Wikimedia Commons “There’s always this fear that they’re going to get pulled over and picked up,” a local psychologist said of the mental health challenges facing undocumented residents.
While life during a pandemic hasn’t been fun for anyone, San Antonio’s undocumented population faces unique challenges during the crisis.
Some of those people are essential workers but don’t necessarily receive that designation from the authorities. Nor are they even recognized as such by much of the community. Some in the community may not even be aware of services available to them during the pandemic.
“The undocumented workers that harvest crops are still out there harvesting crops,” said Bernadette Solorzano, a psychologist who works with San Antonio’s undocumented population. “We’d be in trouble without those people and the work that they do.”
However, “many have lost their jobs,” she added. “A lot of people are laid off. There’s no unemployment for them to apply for, so that’s worsened their situation.”
Solorzano hopes that the current crisis may awaken more empathy for the group, which has been scapegoated by right-wing political figures in recent years.
San Antonio is home to more than 60,000 undocumented people, according to a recent study based on 2017 data. Collectively, the group earns $1 billion annually and contributes more than $100 million to taxes.
San Antonio officials appear aware the strain facing undocumented families. For example, the city’s new $25 million COVID-19 relief package doesn’t require recipients to show citizenship documents.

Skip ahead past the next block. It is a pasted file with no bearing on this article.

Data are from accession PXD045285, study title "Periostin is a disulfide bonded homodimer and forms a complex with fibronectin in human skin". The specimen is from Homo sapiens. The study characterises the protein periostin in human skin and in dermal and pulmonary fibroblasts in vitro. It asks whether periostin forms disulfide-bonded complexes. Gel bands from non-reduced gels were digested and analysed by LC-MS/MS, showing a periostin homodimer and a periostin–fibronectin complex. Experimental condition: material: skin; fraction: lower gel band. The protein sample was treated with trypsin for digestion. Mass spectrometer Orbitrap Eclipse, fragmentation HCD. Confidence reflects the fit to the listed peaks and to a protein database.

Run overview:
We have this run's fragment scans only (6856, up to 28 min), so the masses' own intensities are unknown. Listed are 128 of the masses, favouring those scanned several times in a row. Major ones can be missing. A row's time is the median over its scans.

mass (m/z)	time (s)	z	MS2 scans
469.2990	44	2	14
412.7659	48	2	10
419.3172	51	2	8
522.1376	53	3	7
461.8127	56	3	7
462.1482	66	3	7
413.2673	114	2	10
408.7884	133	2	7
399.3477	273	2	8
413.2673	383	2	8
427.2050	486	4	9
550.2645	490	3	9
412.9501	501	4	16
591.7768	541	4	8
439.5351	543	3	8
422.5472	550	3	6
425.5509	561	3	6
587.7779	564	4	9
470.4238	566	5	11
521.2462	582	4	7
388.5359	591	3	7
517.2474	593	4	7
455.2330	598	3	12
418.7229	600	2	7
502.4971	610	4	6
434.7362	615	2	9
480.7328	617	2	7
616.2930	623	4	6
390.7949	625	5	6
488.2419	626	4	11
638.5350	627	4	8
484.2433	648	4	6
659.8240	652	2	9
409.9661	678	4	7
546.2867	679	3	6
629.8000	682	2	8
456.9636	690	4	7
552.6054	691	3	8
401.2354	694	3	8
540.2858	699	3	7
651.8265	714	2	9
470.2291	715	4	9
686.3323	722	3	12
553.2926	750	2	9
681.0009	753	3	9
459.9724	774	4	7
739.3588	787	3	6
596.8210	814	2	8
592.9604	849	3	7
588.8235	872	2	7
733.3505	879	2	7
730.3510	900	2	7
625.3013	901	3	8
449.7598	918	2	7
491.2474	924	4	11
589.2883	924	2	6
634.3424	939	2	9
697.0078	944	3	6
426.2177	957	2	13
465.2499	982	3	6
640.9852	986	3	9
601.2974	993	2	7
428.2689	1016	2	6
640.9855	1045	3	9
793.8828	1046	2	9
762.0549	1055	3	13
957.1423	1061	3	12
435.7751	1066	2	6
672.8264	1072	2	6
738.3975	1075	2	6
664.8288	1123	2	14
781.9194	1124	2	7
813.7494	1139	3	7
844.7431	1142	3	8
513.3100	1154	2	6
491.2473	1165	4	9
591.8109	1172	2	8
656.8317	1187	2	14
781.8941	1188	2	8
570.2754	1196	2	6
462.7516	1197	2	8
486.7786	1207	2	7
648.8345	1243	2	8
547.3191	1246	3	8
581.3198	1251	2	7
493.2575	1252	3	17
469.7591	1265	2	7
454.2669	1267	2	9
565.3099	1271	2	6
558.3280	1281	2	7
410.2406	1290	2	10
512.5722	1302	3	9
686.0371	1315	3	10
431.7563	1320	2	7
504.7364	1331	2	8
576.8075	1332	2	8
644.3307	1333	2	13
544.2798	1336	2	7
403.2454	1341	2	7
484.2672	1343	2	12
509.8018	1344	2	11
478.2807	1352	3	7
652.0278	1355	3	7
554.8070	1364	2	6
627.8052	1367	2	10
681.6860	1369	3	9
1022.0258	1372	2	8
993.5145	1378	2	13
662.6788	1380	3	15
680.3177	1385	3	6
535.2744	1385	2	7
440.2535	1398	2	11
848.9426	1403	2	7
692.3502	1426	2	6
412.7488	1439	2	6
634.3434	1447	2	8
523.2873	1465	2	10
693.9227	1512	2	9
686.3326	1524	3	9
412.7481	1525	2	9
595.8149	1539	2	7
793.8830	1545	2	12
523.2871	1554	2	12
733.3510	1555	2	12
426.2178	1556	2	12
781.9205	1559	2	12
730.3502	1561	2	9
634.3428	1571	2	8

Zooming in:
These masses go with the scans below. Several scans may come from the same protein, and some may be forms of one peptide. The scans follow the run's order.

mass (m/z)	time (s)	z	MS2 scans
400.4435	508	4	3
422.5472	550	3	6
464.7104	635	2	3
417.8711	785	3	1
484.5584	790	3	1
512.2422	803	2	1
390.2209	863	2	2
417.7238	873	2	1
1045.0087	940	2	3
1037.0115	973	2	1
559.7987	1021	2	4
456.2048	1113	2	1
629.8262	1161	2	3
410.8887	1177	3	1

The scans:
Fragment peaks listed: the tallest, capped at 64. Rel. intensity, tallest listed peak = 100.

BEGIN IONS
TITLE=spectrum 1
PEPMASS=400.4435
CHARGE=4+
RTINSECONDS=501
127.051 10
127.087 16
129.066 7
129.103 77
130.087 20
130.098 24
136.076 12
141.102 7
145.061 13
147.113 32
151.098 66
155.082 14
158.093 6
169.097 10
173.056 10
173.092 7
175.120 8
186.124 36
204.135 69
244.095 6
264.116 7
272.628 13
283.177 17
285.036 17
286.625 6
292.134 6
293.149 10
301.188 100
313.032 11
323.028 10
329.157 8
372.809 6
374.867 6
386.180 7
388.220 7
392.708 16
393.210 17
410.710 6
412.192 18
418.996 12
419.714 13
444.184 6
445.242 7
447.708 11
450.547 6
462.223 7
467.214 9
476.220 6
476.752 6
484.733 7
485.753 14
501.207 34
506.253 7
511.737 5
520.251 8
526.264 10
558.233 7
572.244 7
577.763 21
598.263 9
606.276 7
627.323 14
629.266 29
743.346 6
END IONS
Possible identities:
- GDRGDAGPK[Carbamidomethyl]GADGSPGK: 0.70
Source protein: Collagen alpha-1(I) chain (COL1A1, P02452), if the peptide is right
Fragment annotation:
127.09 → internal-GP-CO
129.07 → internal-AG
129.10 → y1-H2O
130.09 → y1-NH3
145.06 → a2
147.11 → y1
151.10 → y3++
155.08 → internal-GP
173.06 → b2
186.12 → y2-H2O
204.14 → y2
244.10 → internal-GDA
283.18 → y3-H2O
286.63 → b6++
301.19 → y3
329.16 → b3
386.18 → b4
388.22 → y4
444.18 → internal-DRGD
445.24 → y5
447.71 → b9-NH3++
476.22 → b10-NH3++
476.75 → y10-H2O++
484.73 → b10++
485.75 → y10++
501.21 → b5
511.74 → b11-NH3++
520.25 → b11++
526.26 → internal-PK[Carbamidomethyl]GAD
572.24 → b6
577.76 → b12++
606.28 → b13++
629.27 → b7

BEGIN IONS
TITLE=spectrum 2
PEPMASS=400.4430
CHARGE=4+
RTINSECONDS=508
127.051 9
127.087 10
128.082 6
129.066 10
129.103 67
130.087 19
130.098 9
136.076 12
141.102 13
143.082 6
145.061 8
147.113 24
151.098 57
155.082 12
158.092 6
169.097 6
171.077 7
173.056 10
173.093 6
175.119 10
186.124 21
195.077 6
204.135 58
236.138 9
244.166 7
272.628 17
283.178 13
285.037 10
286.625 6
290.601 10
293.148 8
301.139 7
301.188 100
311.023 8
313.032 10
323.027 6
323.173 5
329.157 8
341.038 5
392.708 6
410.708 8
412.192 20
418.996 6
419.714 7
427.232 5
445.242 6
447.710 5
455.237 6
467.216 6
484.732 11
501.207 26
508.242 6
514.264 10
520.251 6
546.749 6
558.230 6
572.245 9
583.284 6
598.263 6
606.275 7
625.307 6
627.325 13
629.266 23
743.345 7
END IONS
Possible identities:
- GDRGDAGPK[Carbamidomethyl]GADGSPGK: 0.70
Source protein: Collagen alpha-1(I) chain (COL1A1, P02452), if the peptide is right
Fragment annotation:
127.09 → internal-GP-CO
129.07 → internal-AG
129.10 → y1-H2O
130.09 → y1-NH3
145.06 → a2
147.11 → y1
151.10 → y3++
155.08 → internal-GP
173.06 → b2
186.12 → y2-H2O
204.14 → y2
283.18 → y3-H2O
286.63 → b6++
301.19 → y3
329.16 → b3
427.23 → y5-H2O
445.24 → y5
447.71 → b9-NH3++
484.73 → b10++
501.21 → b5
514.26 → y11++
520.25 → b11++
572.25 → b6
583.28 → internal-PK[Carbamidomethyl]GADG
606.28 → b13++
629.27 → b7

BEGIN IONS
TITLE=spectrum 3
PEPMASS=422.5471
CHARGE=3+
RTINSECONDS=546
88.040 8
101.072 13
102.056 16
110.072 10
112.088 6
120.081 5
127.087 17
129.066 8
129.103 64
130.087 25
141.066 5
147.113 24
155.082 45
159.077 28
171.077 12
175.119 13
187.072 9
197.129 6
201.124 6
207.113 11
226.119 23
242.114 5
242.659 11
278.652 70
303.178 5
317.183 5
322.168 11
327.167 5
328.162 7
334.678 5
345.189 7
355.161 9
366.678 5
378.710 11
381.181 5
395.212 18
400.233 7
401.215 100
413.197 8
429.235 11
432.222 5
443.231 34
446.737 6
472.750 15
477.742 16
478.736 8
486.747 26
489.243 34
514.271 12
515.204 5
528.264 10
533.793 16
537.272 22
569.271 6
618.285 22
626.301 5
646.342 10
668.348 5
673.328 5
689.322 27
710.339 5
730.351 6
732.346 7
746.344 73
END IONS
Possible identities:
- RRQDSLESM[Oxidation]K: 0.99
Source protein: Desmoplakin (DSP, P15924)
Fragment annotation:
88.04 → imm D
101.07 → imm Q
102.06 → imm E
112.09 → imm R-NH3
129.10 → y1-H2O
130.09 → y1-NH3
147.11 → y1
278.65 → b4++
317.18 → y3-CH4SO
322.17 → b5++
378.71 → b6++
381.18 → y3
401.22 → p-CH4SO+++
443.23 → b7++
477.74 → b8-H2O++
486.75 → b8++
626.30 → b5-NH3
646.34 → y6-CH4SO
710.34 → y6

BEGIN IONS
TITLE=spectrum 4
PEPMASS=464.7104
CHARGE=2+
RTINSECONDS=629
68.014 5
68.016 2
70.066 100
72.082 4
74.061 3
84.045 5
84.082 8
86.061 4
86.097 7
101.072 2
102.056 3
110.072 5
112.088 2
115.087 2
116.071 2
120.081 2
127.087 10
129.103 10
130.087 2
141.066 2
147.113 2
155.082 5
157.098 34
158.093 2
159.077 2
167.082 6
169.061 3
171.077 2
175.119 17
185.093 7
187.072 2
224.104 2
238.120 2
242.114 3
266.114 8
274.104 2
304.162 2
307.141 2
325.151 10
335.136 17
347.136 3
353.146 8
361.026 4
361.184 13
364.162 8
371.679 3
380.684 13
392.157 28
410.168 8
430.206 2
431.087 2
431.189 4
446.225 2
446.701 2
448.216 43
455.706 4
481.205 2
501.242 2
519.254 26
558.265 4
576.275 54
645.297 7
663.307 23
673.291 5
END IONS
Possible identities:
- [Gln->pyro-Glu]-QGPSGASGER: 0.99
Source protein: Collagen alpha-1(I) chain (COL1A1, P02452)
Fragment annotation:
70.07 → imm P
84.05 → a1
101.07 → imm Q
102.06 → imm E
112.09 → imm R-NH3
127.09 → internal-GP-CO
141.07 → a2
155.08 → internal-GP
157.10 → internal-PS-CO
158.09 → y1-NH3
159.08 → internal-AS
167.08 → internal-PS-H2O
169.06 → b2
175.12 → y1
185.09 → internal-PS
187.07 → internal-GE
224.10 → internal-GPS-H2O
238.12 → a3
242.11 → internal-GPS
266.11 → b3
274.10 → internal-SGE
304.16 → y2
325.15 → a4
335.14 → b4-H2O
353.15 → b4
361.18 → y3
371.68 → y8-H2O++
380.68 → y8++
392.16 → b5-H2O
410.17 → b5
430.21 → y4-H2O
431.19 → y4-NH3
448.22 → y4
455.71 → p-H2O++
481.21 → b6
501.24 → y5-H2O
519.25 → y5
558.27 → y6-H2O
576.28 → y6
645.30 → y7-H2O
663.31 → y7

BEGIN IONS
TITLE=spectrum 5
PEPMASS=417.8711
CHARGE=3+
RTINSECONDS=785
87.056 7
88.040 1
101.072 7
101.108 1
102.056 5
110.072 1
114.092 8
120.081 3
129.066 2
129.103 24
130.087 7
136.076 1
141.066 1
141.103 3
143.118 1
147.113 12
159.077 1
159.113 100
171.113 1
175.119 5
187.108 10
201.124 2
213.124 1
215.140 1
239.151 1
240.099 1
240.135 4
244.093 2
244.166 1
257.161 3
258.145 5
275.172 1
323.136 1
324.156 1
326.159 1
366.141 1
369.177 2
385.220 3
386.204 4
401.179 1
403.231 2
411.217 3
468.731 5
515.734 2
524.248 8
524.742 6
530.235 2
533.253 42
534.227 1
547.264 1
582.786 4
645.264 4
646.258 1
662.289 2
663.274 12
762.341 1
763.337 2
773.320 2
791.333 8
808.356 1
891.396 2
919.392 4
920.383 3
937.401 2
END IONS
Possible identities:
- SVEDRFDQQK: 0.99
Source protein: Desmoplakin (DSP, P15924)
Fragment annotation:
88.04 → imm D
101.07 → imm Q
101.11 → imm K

Solorzano, clinic director of Community Counseling Service, which focuses on serving marginalized and low-income populations such the undocumented people, said the group has long faced hardships the rest of us are only now experiencing.
“There’s always an element of sustained uncertainty, which we’re all experiencing thru COVID,” she said. “There’s always this fear that they’re going to get pulled over and picked up. Then they’re not coming back home again. So, there’s always anxiety.”
In this way, undocumented residents may not see as significant of a change, particularly in mental health.
“It’s going to depend on if the family is hit by COVID-19. If they have to deal with illness or death of a family member, that will be an added problem,” she said. “Or if they tried to get help but couldn’t.”
Diana Lopez, executive director of the Southwest Workers Union, said her organization has received calls during the pandemic from undocumented people experiencing financial stress and depression. Some worry that they have no financial safety net in the U.S. and no local support system of relatives to help out if they lose their jobs.
“It’s something we really haven’t figured out how to address, other than staying on the phone with them and letting them talk about what they’re feeling,” she said.
Walk-in mental health services are available at Community Counseling Service. Immigration status is not something the clinic asks about, and if they became aware of a client being undocumented, it would be protected information.
There is room for non-professionals to help as well. Organizations such as Refugee And Immigrant Center for Education and Legal Services (RAICES) are frequently looking for volunteers, particularly volunteers who are bilingual.
“For most people, helping other people improves your mental health,” Solorzano said. “You’re putting change out in the world and you’re making a difference. It takes the focus off of yourself and it’s a way to count your own blessings.”
Solorzano recommended that people in need of assistance turn to the city’s official bilingual site and access resources provided by the League of United Latin American Citizens.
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